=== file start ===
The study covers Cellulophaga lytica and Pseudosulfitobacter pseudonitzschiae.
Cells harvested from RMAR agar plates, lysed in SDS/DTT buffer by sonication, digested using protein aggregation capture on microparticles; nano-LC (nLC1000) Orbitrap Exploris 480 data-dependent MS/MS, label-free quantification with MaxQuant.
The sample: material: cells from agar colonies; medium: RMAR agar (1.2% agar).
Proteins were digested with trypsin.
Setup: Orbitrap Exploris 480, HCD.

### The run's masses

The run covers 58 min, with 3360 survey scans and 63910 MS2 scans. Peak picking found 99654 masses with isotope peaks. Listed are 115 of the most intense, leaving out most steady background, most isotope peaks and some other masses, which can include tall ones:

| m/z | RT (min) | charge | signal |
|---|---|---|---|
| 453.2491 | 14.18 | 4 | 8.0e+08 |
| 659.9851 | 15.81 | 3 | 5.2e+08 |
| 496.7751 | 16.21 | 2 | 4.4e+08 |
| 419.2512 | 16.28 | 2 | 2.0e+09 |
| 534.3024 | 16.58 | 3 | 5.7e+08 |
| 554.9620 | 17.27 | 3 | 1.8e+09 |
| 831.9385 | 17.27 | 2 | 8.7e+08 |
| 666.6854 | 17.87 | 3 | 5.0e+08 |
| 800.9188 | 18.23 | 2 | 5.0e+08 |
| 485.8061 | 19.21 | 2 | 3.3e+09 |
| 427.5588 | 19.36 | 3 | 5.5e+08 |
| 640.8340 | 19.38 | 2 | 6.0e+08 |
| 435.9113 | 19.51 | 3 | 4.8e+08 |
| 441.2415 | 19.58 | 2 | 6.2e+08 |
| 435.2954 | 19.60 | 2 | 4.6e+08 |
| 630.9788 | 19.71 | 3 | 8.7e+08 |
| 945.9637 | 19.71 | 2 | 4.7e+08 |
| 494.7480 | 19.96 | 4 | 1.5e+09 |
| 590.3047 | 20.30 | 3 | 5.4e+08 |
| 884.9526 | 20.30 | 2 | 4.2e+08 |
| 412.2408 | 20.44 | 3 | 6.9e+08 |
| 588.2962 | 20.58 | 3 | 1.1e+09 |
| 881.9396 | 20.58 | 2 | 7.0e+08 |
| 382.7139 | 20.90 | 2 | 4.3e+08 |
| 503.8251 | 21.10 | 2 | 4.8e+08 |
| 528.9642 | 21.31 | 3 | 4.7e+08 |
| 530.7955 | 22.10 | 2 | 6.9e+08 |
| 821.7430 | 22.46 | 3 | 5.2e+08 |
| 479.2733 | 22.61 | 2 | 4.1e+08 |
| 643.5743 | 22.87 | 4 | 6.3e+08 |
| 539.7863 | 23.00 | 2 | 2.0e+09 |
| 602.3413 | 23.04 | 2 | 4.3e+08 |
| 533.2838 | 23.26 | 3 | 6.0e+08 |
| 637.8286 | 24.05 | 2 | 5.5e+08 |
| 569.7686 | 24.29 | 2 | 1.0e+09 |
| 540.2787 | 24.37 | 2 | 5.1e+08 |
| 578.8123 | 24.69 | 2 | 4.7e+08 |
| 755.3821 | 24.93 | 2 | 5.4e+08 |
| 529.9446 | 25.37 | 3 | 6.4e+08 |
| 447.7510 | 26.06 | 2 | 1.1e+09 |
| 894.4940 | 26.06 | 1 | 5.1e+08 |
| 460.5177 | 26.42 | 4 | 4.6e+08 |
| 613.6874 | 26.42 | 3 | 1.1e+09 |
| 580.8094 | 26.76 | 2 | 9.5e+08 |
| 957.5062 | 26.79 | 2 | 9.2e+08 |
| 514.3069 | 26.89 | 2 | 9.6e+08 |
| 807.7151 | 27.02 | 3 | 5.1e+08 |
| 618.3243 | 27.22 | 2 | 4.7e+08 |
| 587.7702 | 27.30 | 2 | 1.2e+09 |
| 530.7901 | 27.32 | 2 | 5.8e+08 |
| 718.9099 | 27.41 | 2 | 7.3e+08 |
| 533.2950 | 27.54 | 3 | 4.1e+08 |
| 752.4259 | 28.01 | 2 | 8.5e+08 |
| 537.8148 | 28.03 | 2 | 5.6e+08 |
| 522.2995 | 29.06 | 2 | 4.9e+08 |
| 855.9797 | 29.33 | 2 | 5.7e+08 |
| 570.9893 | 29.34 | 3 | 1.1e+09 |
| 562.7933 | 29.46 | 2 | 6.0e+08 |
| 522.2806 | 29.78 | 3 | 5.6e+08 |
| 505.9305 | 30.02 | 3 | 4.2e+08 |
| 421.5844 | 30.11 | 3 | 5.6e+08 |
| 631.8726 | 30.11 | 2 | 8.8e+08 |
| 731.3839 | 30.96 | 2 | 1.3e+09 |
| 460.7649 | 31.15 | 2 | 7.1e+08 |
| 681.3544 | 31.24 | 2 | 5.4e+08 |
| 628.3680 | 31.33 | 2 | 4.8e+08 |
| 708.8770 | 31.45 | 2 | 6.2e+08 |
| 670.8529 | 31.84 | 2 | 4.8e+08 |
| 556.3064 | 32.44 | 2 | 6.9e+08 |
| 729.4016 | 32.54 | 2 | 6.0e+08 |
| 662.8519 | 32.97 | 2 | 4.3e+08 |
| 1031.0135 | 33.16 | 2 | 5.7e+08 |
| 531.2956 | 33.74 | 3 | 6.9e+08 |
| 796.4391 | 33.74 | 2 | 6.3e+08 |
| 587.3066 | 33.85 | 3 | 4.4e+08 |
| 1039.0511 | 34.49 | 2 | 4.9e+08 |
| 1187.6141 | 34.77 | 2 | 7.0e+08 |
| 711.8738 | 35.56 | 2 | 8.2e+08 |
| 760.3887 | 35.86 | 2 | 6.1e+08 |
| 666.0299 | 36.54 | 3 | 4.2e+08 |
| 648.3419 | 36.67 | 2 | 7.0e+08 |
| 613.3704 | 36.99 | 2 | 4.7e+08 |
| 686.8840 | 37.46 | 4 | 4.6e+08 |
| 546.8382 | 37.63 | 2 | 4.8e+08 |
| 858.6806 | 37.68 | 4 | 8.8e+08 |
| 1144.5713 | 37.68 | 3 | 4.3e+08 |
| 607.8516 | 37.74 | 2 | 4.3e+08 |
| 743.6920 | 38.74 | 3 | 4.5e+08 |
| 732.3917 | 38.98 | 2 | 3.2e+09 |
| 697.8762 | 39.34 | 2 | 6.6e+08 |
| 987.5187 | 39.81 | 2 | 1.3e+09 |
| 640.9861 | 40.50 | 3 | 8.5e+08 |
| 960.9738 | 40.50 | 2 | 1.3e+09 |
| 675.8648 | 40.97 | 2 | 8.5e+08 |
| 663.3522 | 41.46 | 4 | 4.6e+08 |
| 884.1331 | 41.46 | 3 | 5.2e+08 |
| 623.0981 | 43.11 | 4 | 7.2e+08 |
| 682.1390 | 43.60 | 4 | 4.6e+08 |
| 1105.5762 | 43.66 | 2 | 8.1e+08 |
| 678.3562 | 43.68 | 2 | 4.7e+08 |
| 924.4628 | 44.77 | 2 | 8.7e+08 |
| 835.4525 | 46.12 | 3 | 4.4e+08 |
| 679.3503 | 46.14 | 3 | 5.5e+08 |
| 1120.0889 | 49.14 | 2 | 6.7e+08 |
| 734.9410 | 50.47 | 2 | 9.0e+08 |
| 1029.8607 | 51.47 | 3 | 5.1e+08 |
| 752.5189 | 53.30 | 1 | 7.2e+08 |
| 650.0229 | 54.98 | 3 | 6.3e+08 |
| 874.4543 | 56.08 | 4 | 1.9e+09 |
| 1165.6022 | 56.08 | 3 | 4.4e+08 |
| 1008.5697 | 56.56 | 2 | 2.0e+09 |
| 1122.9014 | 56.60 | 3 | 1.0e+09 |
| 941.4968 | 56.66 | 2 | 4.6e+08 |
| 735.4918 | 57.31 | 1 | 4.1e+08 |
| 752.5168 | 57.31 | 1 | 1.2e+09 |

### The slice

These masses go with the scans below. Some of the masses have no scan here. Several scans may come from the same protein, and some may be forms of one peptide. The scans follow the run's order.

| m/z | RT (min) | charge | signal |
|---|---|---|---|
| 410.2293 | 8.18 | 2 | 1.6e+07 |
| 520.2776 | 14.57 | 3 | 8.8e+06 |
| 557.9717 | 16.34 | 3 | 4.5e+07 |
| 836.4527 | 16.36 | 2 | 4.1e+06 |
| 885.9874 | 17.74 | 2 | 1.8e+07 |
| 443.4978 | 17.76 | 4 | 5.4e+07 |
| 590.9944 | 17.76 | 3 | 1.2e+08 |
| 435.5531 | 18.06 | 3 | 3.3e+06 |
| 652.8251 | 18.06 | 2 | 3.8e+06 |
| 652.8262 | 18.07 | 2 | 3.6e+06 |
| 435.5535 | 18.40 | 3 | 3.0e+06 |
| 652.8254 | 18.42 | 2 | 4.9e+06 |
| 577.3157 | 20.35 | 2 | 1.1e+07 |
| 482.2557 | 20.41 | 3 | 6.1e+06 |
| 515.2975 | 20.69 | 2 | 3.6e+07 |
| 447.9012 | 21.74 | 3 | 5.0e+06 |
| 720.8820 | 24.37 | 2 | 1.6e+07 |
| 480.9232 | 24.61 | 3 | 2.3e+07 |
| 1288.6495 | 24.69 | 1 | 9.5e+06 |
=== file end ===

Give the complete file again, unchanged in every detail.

The study covers Cellulophaga lytica and Pseudosulfitobacter pseudonitzschiae.
Cells harvested from RMAR agar plates, lysed in SDS/DTT buffer by sonication, digested using protein aggregation capture on microparticles; nano-LC (nLC1000) Orbitrap Exploris 480 data-dependent MS/MS, label-free quantification with MaxQuant.
The sample: material: cells from agar colonies; medium: RMAR agar (1.2% agar).
Proteins were digested with trypsin.
Setup: Orbitrap Exploris 480, HCD.

### The run's masses

The run covers 58 min, with 3360 survey scans and 63910 MS2 scans. Peak picking found 99654 masses with isotope peaks. Listed are 115 of the most intense, leaving out most steady background, most isotope peaks and some other masses, which can include tall ones:

| m/z | RT (min) | charge | signal |
|---|---|---|---|
| 453.2491 | 14.18 | 4 | 8.0e+08 |
| 659.9851 | 15.81 | 3 | 5.2e+08 |
| 496.7751 | 16.21 | 2 | 4.4e+08 |
| 419.2512 | 16.28 | 2 | 2.0e+09 |
| 534.3024 | 16.58 | 3 | 5.7e+08 |
| 554.9620 | 17.27 | 3 | 1.8e+09 |
| 831.9385 | 17.27 | 2 | 8.7e+08 |
| 666.6854 | 17.87 | 3 | 5.0e+08 |
| 800.9188 | 18.23 | 2 | 5.0e+08 |
| 485.8061 | 19.21 | 2 | 3.3e+09 |
| 427.5588 | 19.36 | 3 | 5.5e+08 |
| 640.8340 | 19.38 | 2 | 6.0e+08 |
| 435.9113 | 19.51 | 3 | 4.8e+08 |
| 441.2415 | 19.58 | 2 | 6.2e+08 |
| 435.2954 | 19.60 | 2 | 4.6e+08 |
| 630.9788 | 19.71 | 3 | 8.7e+08 |
| 945.9637 | 19.71 | 2 | 4.7e+08 |
| 494.7480 | 19.96 | 4 | 1.5e+09 |
| 590.3047 | 20.30 | 3 | 5.4e+08 |
| 884.9526 | 20.30 | 2 | 4.2e+08 |
| 412.2408 | 20.44 | 3 | 6.9e+08 |
| 588.2962 | 20.58 | 3 | 1.1e+09 |
| 881.9396 | 20.58 | 2 | 7.0e+08 |
| 382.7139 | 20.90 | 2 | 4.3e+08 |
| 503.8251 | 21.10 | 2 | 4.8e+08 |
| 528.9642 | 21.31 | 3 | 4.7e+08 |
| 530.7955 | 22.10 | 2 | 6.9e+08 |
| 821.7430 | 22.46 | 3 | 5.2e+08 |
| 479.2733 | 22.61 | 2 | 4.1e+08 |
| 643.5743 | 22.87 | 4 | 6.3e+08 |
| 539.7863 | 23.00 | 2 | 2.0e+09 |
| 602.3413 | 23.04 | 2 | 4.3e+08 |
| 533.2838 | 23.26 | 3 | 6.0e+08 |
| 637.8286 | 24.05 | 2 | 5.5e+08 |
| 569.7686 | 24.29 | 2 | 1.0e+09 |
| 540.2787 | 24.37 | 2 | 5.1e+08 |
| 578.8123 | 24.69 | 2 | 4.7e+08 |
| 755.3821 | 24.93 | 2 | 5.4e+08 |
| 529.9446 | 25.37 | 3 | 6.4e+08 |
| 447.7510 | 26.06 | 2 | 1.1e+09 |
| 894.4940 | 26.06 | 1 | 5.1e+08 |
| 460.5177 | 26.42 | 4 | 4.6e+08 |
| 613.6874 | 26.42 | 3 | 1.1e+09 |
| 580.8094 | 26.76 | 2 | 9.5e+08 |
| 957.5062 | 26.79 | 2 | 9.2e+08 |
| 514.3069 | 26.89 | 2 | 9.6e+08 |
| 807.7151 | 27.02 | 3 | 5.1e+08 |
| 618.3243 | 27.22 | 2 | 4.7e+08 |
| 587.7702 | 27.30 | 2 | 1.2e+09 |
| 530.7901 | 27.32 | 2 | 5.8e+08 |
| 718.9099 | 27.41 | 2 | 7.3e+08 |
| 533.2950 | 27.54 | 3 | 4.1e+08 |
| 752.4259 | 28.01 | 2 | 8.5e+08 |
| 537.8148 | 28.03 | 2 | 5.6e+08 |
| 522.2995 | 29.06 | 2 | 4.9e+08 |
| 855.9797 | 29.33 | 2 | 5.7e+08 |
| 570.9893 | 29.34 | 3 | 1.1e+09 |
| 562.7933 | 29.46 | 2 | 6.0e+08 |
| 522.2806 | 29.78 | 3 | 5.6e+08 |
| 505.9305 | 30.02 | 3 | 4.2e+08 |
| 421.5844 | 30.11 | 3 | 5.6e+08 |
| 631.8726 | 30.11 | 2 | 8.8e+08 |
| 731.3839 | 30.96 | 2 | 1.3e+09 |
| 460.7649 | 31.15 | 2 | 7.1e+08 |
| 681.3544 | 31.24 | 2 | 5.4e+08 |
| 628.3680 | 31.33 | 2 | 4.8e+08 |
| 708.8770 | 31.45 | 2 | 6.2e+08 |
| 670.8529 | 31.84 | 2 | 4.8e+08 |
| 556.3064 | 32.44 | 2 | 6.9e+08 |
| 729.4016 | 32.54 | 2 | 6.0e+08 |
| 662.8519 | 32.97 | 2 | 4.3e+08 |
| 1031.0135 | 33.16 | 2 | 5.7e+08 |
| 531.2956 | 33.74 | 3 | 6.9e+08 |
| 796.4391 | 33.74 | 2 | 6.3e+08 |
| 587.3066 | 33.85 | 3 | 4.4e+08 |
| 1039.0511 | 34.49 | 2 | 4.9e+08 |
| 1187.6141 | 34.77 | 2 | 7.0e+08 |
| 711.8738 | 35.56 | 2 | 8.2e+08 |
| 760.3887 | 35.86 | 2 | 6.1e+08 |
| 666.0299 | 36.54 | 3 | 4.2e+08 |
| 648.3419 | 36.67 | 2 | 7.0e+08 |
| 613.3704 | 36.99 | 2 | 4.7e+08 |
| 686.8840 | 37.46 | 4 | 4.6e+08 |
| 546.8382 | 37.63 | 2 | 4.8e+08 |
| 858.6806 | 37.68 | 4 | 8.8e+08 |
| 1144.5713 | 37.68 | 3 | 4.3e+08 |
| 607.8516 | 37.74 | 2 | 4.3e+08 |
| 743.6920 | 38.74 | 3 | 4.5e+08 |
| 732.3917 | 38.98 | 2 | 3.2e+09 |
| 697.8762 | 39.34 | 2 | 6.6e+08 |
| 987.5187 | 39.81 | 2 | 1.3e+09 |
| 640.9861 | 40.50 | 3 | 8.5e+08 |
| 960.9738 | 40.50 | 2 | 1.3e+09 |
| 675.8648 | 40.97 | 2 | 8.5e+08 |
| 663.3522 | 41.46 | 4 | 4.6e+08 |
| 884.1331 | 41.46 | 3 | 5.2e+08 |
| 623.0981 | 43.11 | 4 | 7.2e+08 |
| 682.1390 | 43.60 | 4 | 4.6e+08 |
| 1105.5762 | 43.66 | 2 | 8.1e+08 |
| 678.3562 | 43.68 | 2 | 4.7e+08 |
| 924.4628 | 44.77 | 2 | 8.7e+08 |
| 835.4525 | 46.12 | 3 | 4.4e+08 |
| 679.3503 | 46.14 | 3 | 5.5e+08 |
| 1120.0889 | 49.14 | 2 | 6.7e+08 |
| 734.9410 | 50.47 | 2 | 9.0e+08 |
| 1029.8607 | 51.47 | 3 | 5.1e+08 |
| 752.5189 | 53.30 | 1 | 7.2e+08 |
| 650.0229 | 54.98 | 3 | 6.3e+08 |
| 874.4543 | 56.08 | 4 | 1.9e+09 |
| 1165.6022 | 56.08 | 3 | 4.4e+08 |
| 1008.5697 | 56.56 | 2 | 2.0e+09 |
| 1122.9014 | 56.60 | 3 | 1.0e+09 |
| 941.4968 | 56.66 | 2 | 4.6e+08 |
| 735.4918 | 57.31 | 1 | 4.1e+08 |
| 752.5168 | 57.31 | 1 | 1.2e+09 |

### The slice

These masses go with the scans below. Some of the masses have no scan here. Several scans may come from the same protein, and some may be forms of one peptide. The scans follow the run's order.

| m/z | RT (min) | charge | signal |
|---|---|---|---|
| 410.2293 | 8.18 | 2 | 1.6e+07 |
| 520.2776 | 14.57 | 3 | 8.8e+06 |
| 557.9717 | 16.34 | 3 | 4.5e+07 |
| 836.4527 | 16.36 | 2 | 4.1e+06 |
| 885.9874 | 17.74 | 2 | 1.8e+07 |
| 443.4978 | 17.76 | 4 | 5.4e+07 |
| 590.9944 | 17.76 | 3 | 1.2e+08 |
| 435.5531 | 18.06 | 3 | 3.3e+06 |
| 652.8251 | 18.06 | 2 | 3.8e+06 |
| 652.8262 | 18.07 | 2 | 3.6e+06 |
| 435.5535 | 18.40 | 3 | 3.0e+06 |
| 652.8254 | 18.42 | 2 | 4.9e+06 |
| 577.3157 | 20.35 | 2 | 1.1e+07 |
| 482.2557 | 20.41 | 3 | 6.1e+06 |
| 515.2975 | 20.69 | 2 | 3.6e+07 |
| 447.9012 | 21.74 | 3 | 5.0e+06 |
| 720.8820 | 24.37 | 2 | 1.6e+07 |
| 480.9232 | 24.61 | 3 | 2.3e+07 |
| 1288.6495 | 24.69 | 1 | 9.5e+06 |